The Principal Investigator (PI) proposes to address questions in the representation theory of algebraic (super)groups, Lie (super)algebras, quantum (super)groups, finite groups, and related algebras. The purpose of this proposal is to integrate the study of these algebraic objects with tools from low-dimensional topology, cohomology, algebraic geometry, and algebraic combinatorics. Building on results already obtained by the PI and collaborators, the PI will use support varieties and cohomology to study the representations of complex Lie superalgebras. In particular, the PI will investigate complexity, the Balmer spectrum, and related questions to shed light in this poorly understood area. In a separate project the PI will use modified trace and dimension functions arising in low-dimensional topology to prove the generalized Kac-Wakimoto conjecture for classical Lie superalgebras, and to investigate the tilting modules of algebraic and quantum groups. Although these tools have individually proven to be fundamental to new developments in the field, relatively little work has been done using them in conjunction. This project is in the area of mathematics known as representation theory.

Algebraic structures such as groups and Lie algebras arise in nature as the symmetries of some object. The ``super'' versions of these are the ones which involve both symmetries and anti-symmetries. These so-called supersymmetries play a fundamental role in physics and mathematics. Representation theory is devoted to understanding how these structures interact with other objects. Because of the intricate nature of these objects, it is productive to use geometric and topological tools to extract new information about these systems. This is the approach taken in this proposal. It is expected that the research conducted in this proposal will shed new light on these areas. Because of the insight representation theory provides regarding the underlying structure and symmetries of an object, it has proven valuable in other areas of mathematics, physics, chemistry, biology, cryptography, quantum computing, computer graphics, and art. Gains in understanding in representation theory can be expected to pay dividends in these other fields. In terms of broader impacts, the PI has been active in the promotion of integrating research and education. The PI will continue to lead a vertically integrated group of undergraduate and early-career graduate students on research related to this proposal. He will also continue to take a leadership role in engaging younger students in mathematics. This includes co-organizing the University of Oklahoma Math Day, leading the departmental Math Club, and authorship of the OU Math Club Blog. It is noteworthy that the Blog has over 100 visitors per day from around the world. He will also continue his efforts to mentor junior mathematicians through formal and informal collaborations. The PI will promote the development of algebraic, geometric, and topological tools in representation theory as an invited speaker in the U.S. and abroad and as an organizer of conferences in the area.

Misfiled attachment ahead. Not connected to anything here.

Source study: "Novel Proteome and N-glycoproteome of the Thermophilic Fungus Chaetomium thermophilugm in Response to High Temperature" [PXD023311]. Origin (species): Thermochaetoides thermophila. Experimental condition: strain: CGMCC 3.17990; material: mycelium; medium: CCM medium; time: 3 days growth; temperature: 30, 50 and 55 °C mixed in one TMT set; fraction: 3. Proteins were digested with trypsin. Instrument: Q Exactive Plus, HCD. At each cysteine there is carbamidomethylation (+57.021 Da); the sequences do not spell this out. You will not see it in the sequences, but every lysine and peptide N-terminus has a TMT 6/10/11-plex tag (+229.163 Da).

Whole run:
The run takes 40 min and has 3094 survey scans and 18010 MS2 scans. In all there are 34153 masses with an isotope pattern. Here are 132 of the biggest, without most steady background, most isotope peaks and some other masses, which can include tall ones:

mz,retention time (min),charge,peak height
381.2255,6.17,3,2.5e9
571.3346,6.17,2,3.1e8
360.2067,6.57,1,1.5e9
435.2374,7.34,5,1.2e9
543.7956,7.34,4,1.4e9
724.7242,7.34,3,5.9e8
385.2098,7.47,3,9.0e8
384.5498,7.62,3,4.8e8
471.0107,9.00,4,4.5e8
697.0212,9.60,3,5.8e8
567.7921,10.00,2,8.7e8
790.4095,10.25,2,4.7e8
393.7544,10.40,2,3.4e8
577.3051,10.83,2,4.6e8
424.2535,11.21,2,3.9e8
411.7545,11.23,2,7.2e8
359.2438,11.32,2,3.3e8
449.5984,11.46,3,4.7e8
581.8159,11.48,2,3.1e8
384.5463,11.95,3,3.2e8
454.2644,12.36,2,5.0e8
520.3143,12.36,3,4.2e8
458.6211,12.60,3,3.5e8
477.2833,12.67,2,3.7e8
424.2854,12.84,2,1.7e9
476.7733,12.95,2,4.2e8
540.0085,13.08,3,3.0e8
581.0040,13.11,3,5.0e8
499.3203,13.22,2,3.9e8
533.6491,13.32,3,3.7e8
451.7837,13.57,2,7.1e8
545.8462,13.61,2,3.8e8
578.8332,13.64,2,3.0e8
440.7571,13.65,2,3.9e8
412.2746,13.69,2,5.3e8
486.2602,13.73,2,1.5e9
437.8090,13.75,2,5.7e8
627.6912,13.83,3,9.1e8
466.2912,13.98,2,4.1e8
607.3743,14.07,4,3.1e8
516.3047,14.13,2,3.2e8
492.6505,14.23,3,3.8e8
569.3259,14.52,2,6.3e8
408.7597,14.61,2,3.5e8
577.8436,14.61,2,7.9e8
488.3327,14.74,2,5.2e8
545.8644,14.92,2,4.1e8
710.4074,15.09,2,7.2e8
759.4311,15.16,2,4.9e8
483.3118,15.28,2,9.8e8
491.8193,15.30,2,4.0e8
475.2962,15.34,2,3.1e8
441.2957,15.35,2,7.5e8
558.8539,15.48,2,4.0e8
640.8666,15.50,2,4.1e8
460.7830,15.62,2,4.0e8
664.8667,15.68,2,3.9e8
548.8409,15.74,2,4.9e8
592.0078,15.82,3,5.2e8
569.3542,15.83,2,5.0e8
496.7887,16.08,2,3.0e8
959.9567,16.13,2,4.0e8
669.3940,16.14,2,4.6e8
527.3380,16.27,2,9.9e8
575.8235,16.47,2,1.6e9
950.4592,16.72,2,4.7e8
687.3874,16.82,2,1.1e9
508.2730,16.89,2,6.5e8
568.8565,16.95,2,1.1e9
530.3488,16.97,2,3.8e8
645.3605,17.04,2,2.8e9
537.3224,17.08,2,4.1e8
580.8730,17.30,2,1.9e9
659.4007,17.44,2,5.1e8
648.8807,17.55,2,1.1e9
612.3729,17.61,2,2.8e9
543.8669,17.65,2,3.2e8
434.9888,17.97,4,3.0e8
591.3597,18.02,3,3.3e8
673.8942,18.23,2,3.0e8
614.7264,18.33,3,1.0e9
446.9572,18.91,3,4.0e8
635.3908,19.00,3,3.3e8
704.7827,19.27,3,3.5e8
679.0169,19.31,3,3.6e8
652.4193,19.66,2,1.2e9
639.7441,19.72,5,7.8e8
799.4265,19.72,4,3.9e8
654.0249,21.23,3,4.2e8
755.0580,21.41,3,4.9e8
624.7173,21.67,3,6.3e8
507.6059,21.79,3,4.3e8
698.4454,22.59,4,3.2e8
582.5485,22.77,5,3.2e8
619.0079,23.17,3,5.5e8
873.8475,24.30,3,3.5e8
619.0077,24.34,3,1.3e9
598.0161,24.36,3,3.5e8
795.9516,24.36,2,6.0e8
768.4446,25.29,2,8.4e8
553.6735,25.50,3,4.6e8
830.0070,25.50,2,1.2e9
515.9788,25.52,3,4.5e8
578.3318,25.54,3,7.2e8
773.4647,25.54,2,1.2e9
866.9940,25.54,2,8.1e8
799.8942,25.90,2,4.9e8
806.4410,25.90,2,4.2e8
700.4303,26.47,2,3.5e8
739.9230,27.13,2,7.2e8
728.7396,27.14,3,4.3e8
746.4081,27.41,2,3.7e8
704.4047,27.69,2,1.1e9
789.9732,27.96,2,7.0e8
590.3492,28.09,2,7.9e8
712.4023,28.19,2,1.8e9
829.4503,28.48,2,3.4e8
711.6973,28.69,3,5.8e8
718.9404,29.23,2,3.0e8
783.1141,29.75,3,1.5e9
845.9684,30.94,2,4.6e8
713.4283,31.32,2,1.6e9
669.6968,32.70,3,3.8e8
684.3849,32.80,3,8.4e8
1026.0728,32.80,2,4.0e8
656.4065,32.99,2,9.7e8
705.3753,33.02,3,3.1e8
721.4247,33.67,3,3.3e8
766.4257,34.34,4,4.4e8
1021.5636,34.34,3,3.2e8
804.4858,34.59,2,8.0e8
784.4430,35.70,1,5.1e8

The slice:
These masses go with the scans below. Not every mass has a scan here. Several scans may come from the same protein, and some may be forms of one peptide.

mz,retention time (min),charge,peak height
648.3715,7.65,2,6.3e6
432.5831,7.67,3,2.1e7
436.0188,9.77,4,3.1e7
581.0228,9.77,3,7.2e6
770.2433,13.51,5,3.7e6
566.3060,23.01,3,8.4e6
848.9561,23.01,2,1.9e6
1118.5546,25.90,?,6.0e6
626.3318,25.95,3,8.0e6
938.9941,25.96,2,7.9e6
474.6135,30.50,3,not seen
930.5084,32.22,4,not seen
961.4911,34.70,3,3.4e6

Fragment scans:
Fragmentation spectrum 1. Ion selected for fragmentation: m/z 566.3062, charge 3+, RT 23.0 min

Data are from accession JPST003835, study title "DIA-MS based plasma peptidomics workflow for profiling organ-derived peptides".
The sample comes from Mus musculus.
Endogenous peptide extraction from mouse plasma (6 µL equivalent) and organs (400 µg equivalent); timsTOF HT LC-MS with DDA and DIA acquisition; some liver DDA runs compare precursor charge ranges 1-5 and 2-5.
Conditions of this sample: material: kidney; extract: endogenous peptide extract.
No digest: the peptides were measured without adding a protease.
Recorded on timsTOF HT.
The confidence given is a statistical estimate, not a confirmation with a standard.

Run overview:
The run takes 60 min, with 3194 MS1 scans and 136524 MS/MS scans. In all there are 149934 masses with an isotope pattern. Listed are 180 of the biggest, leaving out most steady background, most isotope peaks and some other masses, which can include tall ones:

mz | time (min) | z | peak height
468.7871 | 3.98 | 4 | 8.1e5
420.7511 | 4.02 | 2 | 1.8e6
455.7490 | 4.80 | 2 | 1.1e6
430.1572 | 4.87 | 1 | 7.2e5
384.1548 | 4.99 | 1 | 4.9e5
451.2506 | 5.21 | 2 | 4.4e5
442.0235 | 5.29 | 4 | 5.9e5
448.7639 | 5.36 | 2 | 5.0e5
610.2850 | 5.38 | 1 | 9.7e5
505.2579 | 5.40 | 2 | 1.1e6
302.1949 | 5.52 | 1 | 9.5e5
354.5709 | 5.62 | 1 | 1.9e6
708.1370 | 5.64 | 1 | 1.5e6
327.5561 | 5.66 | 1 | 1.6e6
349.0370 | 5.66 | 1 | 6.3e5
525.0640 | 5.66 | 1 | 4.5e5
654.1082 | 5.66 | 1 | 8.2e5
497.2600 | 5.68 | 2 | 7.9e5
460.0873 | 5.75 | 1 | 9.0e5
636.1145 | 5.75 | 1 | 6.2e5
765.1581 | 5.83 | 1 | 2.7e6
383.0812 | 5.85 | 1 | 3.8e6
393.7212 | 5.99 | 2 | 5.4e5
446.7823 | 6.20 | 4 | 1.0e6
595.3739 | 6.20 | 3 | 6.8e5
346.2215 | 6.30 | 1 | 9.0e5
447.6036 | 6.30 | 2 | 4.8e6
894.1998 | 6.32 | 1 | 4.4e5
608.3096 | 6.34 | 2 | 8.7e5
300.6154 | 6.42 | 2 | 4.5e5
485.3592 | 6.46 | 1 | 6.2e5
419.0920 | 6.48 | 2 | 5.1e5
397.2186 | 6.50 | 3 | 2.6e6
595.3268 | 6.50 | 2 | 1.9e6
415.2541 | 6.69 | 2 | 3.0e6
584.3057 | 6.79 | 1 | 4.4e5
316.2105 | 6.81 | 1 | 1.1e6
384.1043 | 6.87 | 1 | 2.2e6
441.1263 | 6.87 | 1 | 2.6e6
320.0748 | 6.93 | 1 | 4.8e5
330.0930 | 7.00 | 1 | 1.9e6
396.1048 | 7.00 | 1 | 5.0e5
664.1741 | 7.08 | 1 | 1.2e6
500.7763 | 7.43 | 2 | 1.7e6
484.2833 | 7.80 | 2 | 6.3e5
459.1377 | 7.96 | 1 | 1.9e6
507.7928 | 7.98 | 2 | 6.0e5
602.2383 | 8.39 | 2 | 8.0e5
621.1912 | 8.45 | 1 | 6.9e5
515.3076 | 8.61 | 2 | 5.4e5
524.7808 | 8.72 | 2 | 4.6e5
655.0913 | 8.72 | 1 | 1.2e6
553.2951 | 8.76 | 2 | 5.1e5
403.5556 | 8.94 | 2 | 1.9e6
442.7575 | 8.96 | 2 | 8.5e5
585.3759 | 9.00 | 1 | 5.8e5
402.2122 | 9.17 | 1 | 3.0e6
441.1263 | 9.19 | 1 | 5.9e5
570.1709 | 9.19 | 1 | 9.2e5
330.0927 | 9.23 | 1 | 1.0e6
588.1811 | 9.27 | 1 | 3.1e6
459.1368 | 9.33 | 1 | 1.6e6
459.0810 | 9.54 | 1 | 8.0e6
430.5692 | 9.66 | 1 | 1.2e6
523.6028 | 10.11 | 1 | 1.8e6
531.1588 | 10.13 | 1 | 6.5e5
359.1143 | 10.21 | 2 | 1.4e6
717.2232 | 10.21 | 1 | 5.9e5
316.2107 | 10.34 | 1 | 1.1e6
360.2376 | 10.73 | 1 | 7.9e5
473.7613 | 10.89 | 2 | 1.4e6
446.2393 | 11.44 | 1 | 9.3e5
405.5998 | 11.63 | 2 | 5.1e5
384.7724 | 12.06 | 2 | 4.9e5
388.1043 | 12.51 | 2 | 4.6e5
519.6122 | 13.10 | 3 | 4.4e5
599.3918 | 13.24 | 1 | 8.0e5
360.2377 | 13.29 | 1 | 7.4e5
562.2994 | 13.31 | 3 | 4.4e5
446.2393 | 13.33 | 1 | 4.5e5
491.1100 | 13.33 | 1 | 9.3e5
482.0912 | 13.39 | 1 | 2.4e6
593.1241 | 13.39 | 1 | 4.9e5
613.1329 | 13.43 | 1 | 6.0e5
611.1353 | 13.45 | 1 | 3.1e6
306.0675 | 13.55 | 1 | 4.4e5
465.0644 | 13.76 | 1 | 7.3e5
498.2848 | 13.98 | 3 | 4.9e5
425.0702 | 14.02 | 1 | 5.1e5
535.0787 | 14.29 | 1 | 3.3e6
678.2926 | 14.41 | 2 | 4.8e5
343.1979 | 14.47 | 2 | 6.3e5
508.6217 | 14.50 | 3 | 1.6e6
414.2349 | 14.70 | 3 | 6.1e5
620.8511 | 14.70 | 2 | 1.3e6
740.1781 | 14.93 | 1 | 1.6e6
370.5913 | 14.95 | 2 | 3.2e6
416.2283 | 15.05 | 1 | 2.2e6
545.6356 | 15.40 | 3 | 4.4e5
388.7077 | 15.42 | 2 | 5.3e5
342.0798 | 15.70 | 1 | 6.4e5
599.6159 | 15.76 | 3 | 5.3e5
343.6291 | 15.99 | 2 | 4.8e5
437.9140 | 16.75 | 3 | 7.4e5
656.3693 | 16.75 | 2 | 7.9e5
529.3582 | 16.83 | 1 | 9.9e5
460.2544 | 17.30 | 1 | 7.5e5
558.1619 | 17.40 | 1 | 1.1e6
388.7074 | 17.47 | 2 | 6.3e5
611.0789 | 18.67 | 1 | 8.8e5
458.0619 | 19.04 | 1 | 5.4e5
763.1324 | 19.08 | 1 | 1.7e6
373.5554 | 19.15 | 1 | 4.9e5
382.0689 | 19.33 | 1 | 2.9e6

National Science Foundation (NSF)
Division of Mathematical Sciences (DMS)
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James Matthew Douglass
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University of Oklahoma
United States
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